Mars: Organic compounds were made by water interacting with rocks

Molecules containing carbon atoms, called organics, have been found all over Mars and could hypothetically have been formed by living organisms, but it seems they were not


13 January 2022

The Allan Hills 84001 meteorite courtesy of NASA/JSC/Stanford University.

The Allan Hills 84001 meteorite

NASA/JSC/Stanford University

Organic compounds – those containing carbon atoms – found all over Mars were produced by water interacting with volcanic rocks, according to the analysis of a Martian meteorite. These compounds are important to life, and figuring out how they are produced could help us understand Mars life if we ever find it.

It is possible for living organisms to create these organics, but the compounds can also be produced by non-biological chemical reactions. How they were formed on Mars is still under debate.

Andrew Steele at the Carnegie Institution for Science in Washington DC and his colleagues examined a Martian meteorite containing organics. The rock was ejected from the surface of Mars by a collision and later landed on Earth. They found that its organics were formed by water filtering through tiny cracks and pores in the rock and interacting with the minerals there.

The team started by taking an extremely thin slice of a rock called the Allan Hills 84001 meteorite. Then, they used sophisticated microscopes to examine the slice in detail. “A lot of the features we’re looking at are even smaller than a single bacterium,” says Steele.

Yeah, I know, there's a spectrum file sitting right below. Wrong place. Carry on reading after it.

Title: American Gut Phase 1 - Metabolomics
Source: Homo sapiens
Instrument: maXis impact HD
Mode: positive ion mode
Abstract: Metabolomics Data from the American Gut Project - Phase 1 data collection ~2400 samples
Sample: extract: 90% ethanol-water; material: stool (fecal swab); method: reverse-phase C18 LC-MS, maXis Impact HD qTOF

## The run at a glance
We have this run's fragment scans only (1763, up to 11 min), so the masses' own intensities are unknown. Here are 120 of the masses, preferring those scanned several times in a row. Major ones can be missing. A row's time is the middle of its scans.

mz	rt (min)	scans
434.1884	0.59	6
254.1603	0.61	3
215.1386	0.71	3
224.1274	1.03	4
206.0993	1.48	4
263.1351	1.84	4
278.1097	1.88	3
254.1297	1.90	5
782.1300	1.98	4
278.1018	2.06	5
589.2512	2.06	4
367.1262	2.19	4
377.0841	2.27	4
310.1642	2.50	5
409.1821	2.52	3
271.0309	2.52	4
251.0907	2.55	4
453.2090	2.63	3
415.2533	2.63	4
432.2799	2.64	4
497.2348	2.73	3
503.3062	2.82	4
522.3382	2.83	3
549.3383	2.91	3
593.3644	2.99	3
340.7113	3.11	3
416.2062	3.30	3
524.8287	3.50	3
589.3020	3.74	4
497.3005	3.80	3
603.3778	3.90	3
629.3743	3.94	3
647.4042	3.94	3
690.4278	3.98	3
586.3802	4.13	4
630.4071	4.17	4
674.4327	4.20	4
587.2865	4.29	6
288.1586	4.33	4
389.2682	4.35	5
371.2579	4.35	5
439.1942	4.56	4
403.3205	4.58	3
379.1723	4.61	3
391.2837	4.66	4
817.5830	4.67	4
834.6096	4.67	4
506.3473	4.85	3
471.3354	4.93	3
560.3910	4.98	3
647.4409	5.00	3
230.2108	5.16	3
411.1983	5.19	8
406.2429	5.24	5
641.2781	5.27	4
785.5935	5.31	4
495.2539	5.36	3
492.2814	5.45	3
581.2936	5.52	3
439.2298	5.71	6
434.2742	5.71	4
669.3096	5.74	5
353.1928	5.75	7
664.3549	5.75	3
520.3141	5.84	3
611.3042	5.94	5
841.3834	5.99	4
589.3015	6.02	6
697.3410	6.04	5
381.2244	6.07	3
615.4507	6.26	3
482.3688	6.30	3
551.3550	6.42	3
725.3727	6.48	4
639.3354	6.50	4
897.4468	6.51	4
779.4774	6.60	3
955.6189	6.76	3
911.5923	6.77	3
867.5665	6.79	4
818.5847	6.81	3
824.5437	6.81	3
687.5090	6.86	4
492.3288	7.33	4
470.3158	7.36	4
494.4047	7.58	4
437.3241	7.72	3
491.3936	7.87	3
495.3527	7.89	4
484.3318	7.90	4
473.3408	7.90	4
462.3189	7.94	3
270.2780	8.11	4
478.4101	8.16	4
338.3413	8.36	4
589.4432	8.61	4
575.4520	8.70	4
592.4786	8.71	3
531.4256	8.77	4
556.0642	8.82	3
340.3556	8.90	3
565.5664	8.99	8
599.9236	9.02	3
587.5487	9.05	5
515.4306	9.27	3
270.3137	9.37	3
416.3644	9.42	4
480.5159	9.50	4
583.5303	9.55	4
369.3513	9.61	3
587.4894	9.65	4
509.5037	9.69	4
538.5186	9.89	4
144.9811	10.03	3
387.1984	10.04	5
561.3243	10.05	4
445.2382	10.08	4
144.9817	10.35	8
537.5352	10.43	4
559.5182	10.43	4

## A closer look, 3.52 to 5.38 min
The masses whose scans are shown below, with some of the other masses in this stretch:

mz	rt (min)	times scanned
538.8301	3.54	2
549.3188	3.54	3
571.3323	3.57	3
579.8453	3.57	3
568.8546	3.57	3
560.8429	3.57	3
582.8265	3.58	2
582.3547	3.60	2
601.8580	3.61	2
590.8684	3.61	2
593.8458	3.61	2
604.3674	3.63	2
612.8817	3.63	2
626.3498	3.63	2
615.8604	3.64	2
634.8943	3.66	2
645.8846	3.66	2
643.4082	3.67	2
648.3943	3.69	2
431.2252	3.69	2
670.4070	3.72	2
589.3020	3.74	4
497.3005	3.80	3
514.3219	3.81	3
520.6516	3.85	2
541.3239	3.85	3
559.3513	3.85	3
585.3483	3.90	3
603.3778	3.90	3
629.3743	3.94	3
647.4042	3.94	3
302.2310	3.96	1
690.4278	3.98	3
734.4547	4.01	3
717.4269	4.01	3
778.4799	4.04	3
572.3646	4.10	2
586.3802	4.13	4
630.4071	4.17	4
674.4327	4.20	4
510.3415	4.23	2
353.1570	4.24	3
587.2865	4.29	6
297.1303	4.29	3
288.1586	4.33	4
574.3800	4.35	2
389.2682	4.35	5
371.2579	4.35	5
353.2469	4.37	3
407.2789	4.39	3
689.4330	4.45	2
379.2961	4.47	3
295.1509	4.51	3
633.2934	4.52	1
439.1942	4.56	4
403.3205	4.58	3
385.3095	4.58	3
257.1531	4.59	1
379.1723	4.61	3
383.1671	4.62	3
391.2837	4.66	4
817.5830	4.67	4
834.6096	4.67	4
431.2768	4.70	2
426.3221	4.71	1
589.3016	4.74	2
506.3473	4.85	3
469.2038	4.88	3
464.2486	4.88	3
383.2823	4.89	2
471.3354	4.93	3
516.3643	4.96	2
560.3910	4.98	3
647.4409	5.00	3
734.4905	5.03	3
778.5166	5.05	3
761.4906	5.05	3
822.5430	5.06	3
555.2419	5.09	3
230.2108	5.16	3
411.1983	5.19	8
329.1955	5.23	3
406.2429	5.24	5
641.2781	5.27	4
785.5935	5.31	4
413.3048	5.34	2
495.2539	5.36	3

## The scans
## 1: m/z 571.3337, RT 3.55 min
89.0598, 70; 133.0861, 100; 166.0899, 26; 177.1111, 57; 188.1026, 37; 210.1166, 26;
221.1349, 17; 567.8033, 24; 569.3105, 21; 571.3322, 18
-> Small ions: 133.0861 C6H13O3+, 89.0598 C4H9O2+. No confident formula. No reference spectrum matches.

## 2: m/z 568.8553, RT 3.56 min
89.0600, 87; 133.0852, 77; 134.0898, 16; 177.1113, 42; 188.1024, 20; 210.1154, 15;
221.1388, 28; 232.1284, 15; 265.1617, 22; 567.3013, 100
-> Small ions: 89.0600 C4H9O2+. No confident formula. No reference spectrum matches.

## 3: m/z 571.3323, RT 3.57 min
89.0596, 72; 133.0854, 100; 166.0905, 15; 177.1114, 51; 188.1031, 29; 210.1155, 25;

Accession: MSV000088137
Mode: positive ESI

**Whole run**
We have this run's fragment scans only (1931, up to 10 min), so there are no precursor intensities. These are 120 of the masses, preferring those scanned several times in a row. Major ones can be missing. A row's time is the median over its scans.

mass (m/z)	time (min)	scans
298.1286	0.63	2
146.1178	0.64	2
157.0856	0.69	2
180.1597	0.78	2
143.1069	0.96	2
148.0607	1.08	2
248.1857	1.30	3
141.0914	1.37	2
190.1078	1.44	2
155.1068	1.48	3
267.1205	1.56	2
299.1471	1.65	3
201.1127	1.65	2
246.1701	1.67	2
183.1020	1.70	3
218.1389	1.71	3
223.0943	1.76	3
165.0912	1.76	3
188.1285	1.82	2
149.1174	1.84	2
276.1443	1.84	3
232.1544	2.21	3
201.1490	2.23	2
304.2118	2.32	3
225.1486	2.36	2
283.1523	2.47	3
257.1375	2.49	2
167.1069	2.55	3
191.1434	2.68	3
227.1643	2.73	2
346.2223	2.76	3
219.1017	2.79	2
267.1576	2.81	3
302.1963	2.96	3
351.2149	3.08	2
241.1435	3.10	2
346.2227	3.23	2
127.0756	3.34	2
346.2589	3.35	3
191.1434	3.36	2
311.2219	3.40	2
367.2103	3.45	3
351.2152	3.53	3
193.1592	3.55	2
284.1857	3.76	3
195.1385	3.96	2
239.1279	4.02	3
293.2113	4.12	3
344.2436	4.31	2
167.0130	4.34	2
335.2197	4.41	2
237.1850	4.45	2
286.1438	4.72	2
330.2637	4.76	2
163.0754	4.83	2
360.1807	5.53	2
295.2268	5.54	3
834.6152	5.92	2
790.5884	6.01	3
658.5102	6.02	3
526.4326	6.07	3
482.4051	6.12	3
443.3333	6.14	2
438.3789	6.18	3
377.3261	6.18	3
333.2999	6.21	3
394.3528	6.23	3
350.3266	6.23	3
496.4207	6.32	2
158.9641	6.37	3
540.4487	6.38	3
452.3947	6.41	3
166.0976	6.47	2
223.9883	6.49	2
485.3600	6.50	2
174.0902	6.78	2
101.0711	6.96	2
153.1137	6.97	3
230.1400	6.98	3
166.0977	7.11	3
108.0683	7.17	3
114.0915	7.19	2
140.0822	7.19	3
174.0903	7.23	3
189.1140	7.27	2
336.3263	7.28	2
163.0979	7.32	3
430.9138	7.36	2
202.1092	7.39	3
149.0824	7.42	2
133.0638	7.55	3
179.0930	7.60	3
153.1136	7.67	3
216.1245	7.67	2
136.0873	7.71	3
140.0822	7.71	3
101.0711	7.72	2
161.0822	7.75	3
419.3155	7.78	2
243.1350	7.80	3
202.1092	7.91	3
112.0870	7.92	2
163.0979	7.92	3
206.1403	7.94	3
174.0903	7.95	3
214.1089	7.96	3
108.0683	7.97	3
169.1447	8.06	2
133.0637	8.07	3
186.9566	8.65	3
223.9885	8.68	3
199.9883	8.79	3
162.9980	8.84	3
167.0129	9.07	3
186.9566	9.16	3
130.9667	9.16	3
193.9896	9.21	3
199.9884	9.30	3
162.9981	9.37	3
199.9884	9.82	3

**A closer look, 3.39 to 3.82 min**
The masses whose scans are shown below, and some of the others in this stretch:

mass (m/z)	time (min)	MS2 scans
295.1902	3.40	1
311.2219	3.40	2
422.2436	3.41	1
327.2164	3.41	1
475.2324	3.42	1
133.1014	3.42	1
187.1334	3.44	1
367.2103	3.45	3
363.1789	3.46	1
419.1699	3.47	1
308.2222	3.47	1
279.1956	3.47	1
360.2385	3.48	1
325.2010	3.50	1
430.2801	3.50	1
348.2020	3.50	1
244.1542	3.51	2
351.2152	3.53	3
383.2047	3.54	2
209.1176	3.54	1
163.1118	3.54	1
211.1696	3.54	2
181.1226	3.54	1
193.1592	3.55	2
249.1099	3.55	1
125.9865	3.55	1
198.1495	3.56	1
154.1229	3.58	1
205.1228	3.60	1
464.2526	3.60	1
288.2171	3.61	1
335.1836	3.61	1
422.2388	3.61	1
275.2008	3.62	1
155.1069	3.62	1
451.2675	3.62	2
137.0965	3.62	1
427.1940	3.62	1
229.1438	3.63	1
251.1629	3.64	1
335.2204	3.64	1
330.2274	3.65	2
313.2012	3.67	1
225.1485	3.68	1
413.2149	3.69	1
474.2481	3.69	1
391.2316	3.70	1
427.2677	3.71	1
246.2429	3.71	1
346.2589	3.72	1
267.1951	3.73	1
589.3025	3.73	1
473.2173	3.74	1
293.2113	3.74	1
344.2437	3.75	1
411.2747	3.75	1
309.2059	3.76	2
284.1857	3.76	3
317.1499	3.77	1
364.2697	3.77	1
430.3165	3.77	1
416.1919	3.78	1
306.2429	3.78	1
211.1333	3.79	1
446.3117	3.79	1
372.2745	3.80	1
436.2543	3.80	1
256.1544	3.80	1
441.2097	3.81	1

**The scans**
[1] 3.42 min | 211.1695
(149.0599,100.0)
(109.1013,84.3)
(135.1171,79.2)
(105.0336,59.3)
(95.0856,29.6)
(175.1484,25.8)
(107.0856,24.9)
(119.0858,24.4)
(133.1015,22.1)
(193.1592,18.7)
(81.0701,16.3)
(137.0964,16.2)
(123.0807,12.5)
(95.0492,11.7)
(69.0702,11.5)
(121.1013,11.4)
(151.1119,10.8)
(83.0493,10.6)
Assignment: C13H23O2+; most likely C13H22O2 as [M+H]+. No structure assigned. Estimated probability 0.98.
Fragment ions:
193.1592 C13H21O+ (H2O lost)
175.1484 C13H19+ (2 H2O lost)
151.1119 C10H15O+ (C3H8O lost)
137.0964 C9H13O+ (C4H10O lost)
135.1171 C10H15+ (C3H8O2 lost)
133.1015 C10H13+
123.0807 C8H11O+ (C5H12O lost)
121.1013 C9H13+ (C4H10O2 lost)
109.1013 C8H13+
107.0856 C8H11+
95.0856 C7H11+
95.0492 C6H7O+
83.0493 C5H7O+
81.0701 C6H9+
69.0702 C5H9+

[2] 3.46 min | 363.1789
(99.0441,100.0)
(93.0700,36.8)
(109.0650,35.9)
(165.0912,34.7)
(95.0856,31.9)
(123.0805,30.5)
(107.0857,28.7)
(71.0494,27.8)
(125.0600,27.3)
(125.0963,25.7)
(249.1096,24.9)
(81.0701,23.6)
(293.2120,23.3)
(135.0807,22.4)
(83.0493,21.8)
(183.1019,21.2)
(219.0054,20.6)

They found telltale signs of two geological processes called carbonisation and serpentinisation, each of which occur when water interacts with rock. The rock then dissolves to leave behind the hydrogen and carbon dioxide that then react to create organic molecules. “Life isn’t part of this process,” says Steele.

However, even though the organics in Mars rocks seem to be created abiotically – without the help of any life – those compounds could still be important in the hunt for life on Mars.

“Understanding the carbon cycle on Mars is really important to baselining life,” says Steele. “Abiotic chemistry gives you a background, and life picks and chooses what it needs from that and concentrates those up, so to find life you look for higher concentrations of those background abiotic levels.”

Journal reference: Science, DOI: 10.1126/science.abg7905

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